“I’ve seen him play the bully and the bullied, because I think he’s capable of being both,” says Quinn of her brother Kieran. Jacket by Paul Smith; shirt by Brioni; pants by Raf Simons; boots by Dries Van Noten.

Photograph by Peter Yang. Styled by Tony Irvine.

The Family Business

It’s late summer. We see Kieran standing alone, looking a little lost, with his dark hair falling over his eyes, scanning the lobby of the Bowery Hotel, in New York City, for someone he’s never met. He has an unassuming manner—a kind of shy bewilderment that anyone would want to be waiting for him. We meet politely, like spies. He settles into one of the worn, Moorish-looking pieces of furniture in the Bowery’s lobby, its hunting-lodge darkness belying the scorching August sun outside. He orders an old-fashioned with Laphroaig, a scotch that’s “very smoky. It’s like drinking a tree,” he says.

He discovered the whisky while in England, where the final episode of Succession was filmed. “Right after I finished the season, I went out with Jeremy and Nick,” he recalls. (Jeremy Strong plays Kendall in the series, the second son of Logan Roy, who attempts a hostile takeover of his father’s empire. Nick is Nicholas Braun, who plays Logan Roy’s gangly great-nephew, who seems to be a sheep among wolves.) Jeremy introduced him to the drink. He’s “the guy who knows all the hit restaurants and bars—whatever the rich people are doing, that’s him getting into character.”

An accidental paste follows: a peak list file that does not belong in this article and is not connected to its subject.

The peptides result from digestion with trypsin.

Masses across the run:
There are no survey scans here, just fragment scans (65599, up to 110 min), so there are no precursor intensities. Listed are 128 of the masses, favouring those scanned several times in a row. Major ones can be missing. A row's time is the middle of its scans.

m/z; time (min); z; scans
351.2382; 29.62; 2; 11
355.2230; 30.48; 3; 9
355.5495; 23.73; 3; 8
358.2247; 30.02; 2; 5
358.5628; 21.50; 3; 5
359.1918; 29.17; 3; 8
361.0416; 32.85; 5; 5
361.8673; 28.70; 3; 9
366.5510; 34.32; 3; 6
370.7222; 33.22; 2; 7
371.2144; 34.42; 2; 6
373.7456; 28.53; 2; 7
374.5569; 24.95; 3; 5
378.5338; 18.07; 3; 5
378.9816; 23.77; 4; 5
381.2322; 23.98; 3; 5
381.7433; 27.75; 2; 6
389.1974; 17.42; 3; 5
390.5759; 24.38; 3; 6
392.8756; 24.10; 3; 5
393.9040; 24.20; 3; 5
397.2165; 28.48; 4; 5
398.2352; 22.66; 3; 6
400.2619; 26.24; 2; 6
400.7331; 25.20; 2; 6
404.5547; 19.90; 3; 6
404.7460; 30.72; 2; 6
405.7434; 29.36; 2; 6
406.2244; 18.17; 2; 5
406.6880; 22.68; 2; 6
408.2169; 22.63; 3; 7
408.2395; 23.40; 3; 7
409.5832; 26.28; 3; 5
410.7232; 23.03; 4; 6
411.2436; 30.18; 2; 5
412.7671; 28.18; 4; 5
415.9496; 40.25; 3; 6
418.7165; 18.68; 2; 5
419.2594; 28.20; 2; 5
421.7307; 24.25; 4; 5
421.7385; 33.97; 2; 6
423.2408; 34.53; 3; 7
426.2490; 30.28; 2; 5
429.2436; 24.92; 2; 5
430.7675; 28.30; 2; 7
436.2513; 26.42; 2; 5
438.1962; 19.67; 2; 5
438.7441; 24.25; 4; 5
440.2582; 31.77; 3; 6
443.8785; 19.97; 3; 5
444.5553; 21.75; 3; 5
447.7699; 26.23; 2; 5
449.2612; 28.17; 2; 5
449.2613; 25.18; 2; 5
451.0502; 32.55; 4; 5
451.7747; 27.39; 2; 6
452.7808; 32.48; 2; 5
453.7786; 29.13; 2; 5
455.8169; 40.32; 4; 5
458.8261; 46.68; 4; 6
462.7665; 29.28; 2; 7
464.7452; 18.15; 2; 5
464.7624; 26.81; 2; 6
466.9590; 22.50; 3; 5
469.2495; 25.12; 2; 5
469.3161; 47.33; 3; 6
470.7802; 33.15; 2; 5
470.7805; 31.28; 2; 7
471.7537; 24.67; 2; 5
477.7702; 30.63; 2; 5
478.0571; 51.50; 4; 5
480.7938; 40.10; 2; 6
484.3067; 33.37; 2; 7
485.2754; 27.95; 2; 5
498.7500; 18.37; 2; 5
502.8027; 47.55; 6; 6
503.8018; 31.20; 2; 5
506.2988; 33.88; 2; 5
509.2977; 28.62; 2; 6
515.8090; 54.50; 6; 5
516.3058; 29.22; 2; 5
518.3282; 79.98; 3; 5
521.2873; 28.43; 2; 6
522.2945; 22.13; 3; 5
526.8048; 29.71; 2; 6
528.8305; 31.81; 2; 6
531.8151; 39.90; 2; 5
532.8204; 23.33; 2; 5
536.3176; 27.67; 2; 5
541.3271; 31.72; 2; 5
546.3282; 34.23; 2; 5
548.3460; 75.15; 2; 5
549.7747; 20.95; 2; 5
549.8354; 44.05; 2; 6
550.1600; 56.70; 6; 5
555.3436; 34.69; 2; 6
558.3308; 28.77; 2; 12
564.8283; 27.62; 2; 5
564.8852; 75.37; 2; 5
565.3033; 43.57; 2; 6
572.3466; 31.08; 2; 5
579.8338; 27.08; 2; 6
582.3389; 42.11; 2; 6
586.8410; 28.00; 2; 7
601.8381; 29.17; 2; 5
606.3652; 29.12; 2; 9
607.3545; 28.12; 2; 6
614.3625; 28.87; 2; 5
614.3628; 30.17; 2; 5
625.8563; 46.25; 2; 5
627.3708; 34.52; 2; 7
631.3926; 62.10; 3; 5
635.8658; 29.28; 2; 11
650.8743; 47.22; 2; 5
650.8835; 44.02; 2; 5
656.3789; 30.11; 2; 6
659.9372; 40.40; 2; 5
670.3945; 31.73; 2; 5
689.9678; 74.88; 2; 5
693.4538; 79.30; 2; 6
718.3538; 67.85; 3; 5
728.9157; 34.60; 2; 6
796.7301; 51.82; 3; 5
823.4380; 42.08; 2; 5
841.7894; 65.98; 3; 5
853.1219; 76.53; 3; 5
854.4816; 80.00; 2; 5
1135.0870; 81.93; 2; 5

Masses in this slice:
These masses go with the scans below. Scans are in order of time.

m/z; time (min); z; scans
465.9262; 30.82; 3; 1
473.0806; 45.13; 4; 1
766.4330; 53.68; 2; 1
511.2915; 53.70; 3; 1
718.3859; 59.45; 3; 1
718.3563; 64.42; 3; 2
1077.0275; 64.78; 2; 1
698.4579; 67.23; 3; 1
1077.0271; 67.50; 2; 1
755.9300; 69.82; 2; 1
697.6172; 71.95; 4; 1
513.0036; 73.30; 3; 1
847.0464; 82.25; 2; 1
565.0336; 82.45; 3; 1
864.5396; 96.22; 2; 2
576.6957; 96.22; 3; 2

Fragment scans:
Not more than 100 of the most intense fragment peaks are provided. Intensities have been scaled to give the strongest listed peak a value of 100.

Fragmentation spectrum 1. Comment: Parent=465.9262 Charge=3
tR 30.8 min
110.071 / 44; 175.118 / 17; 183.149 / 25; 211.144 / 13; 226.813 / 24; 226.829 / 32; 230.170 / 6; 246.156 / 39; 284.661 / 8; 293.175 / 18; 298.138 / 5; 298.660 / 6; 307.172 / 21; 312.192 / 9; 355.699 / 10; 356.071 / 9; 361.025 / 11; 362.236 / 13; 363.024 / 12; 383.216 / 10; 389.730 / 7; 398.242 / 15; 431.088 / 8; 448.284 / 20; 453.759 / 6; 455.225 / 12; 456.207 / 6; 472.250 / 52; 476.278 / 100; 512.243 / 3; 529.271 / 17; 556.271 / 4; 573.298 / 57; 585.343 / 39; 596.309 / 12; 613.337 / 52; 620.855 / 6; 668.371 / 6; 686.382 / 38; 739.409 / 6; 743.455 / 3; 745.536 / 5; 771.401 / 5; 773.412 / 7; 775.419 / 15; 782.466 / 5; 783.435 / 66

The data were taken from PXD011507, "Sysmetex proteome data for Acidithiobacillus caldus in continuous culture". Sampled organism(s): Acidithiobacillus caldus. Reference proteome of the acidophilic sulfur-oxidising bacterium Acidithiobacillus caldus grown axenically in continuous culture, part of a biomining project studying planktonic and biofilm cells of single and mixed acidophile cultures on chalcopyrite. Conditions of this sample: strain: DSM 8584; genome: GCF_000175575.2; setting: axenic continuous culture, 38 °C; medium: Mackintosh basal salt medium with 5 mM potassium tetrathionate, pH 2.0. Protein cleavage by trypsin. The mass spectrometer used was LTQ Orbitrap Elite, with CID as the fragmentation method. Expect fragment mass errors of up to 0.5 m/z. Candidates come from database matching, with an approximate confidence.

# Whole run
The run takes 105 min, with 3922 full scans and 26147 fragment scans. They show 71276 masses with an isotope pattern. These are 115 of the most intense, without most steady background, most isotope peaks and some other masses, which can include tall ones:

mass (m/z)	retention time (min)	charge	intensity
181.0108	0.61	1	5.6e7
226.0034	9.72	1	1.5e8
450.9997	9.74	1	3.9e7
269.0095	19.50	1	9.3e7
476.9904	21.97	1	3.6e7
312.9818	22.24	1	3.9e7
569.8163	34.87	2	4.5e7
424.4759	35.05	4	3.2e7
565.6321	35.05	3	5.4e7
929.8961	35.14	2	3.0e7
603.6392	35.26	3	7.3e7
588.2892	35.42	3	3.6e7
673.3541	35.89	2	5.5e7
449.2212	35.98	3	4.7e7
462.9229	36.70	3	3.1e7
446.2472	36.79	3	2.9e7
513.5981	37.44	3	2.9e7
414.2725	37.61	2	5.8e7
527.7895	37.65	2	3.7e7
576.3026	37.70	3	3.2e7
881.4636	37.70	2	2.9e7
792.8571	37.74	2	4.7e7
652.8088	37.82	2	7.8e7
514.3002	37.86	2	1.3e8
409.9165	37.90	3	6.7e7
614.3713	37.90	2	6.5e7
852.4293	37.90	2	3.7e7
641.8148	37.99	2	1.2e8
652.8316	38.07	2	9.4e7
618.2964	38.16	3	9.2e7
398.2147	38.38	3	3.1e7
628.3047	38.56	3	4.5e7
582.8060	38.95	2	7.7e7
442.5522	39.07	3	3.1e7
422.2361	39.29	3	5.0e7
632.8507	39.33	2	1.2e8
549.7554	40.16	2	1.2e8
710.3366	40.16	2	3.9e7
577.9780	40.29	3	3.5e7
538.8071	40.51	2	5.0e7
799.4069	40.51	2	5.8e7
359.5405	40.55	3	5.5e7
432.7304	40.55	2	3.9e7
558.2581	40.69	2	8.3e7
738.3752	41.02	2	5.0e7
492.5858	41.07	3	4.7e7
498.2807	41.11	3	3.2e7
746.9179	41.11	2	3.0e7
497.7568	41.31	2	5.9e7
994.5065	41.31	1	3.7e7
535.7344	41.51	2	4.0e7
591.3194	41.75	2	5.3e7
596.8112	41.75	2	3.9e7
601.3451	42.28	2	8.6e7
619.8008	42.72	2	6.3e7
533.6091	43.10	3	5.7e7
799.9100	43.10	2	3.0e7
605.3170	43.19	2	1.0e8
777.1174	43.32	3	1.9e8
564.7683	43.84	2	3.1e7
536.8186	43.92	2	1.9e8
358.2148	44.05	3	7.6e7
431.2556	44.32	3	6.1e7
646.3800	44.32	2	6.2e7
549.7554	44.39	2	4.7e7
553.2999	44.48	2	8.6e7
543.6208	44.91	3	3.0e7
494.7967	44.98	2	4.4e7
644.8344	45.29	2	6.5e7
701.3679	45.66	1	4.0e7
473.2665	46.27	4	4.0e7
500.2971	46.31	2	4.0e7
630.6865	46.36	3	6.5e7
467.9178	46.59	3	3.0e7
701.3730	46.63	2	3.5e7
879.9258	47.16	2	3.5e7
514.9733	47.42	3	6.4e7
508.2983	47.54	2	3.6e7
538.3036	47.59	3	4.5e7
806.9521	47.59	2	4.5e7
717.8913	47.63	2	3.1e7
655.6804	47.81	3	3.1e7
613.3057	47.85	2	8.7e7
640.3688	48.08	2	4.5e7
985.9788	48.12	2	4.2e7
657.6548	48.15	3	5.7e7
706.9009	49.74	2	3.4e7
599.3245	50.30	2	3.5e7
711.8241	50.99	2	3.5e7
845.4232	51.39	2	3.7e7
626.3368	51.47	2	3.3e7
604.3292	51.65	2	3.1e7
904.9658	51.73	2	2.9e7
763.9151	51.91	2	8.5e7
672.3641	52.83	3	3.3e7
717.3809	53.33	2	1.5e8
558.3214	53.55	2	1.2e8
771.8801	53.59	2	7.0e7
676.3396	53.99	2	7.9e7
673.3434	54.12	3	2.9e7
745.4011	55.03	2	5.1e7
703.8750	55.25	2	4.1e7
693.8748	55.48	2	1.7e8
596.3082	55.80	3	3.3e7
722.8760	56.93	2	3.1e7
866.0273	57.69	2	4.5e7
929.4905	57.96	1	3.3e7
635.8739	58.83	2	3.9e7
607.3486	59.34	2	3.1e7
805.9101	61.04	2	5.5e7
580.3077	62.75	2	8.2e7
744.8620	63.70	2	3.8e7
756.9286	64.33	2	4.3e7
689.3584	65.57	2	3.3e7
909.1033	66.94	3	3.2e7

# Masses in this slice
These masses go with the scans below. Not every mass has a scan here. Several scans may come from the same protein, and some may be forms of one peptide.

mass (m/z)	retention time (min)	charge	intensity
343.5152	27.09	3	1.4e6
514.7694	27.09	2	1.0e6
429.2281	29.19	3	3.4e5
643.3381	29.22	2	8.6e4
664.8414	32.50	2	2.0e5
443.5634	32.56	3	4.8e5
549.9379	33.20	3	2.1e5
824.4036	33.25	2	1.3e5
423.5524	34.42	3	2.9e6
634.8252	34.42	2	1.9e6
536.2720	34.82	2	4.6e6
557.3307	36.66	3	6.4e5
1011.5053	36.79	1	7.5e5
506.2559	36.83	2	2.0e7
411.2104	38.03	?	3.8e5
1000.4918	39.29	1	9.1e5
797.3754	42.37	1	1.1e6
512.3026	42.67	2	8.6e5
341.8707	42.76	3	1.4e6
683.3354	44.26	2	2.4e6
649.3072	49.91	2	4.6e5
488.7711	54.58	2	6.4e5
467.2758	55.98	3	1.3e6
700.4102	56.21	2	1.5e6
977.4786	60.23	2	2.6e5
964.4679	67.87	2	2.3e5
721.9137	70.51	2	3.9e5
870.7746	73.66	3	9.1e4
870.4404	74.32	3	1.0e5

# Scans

As a gesture of goodwill, I hand Kieran a gift, a slender book about the soundtrack to the Super Mario Bros. video game. He’s delighted. With Nintendo, “the music was insanely important,” Kieran explains. “Castlevania! Just hearing the first couple of notes of that game cheers me up if I’m having a bad day.” If they weren’t sublimely gifted actors, the Culkin kids might have been world-class gamers.

Asked about how he got into the family business, Kieran answers, “Oh, I’ve been doing this for about 29 years.” Their family patriarch, Kit Culkin, had been an actor from a young age and seemed determined to have his progeny follow in his footsteps. “My parents’ friends were running a little theater, the Light Opera of Manhattan, and whenever a production needed a kid, they were like, ‘What age and what gender? We’ve got seven of them right over here,’” Kieran explains. Kieran felt that they were often used just as onstage props. His late older sister, Dakota, who died in a car accident in 2008, was not at all interested in acting, but was pushed into it until she put her foot down. All seven of the Culkin children have been in—or are in—the business. (Shane was in the celebrated 1988 production of Our Town, with the late monologuist Spalding Gray.)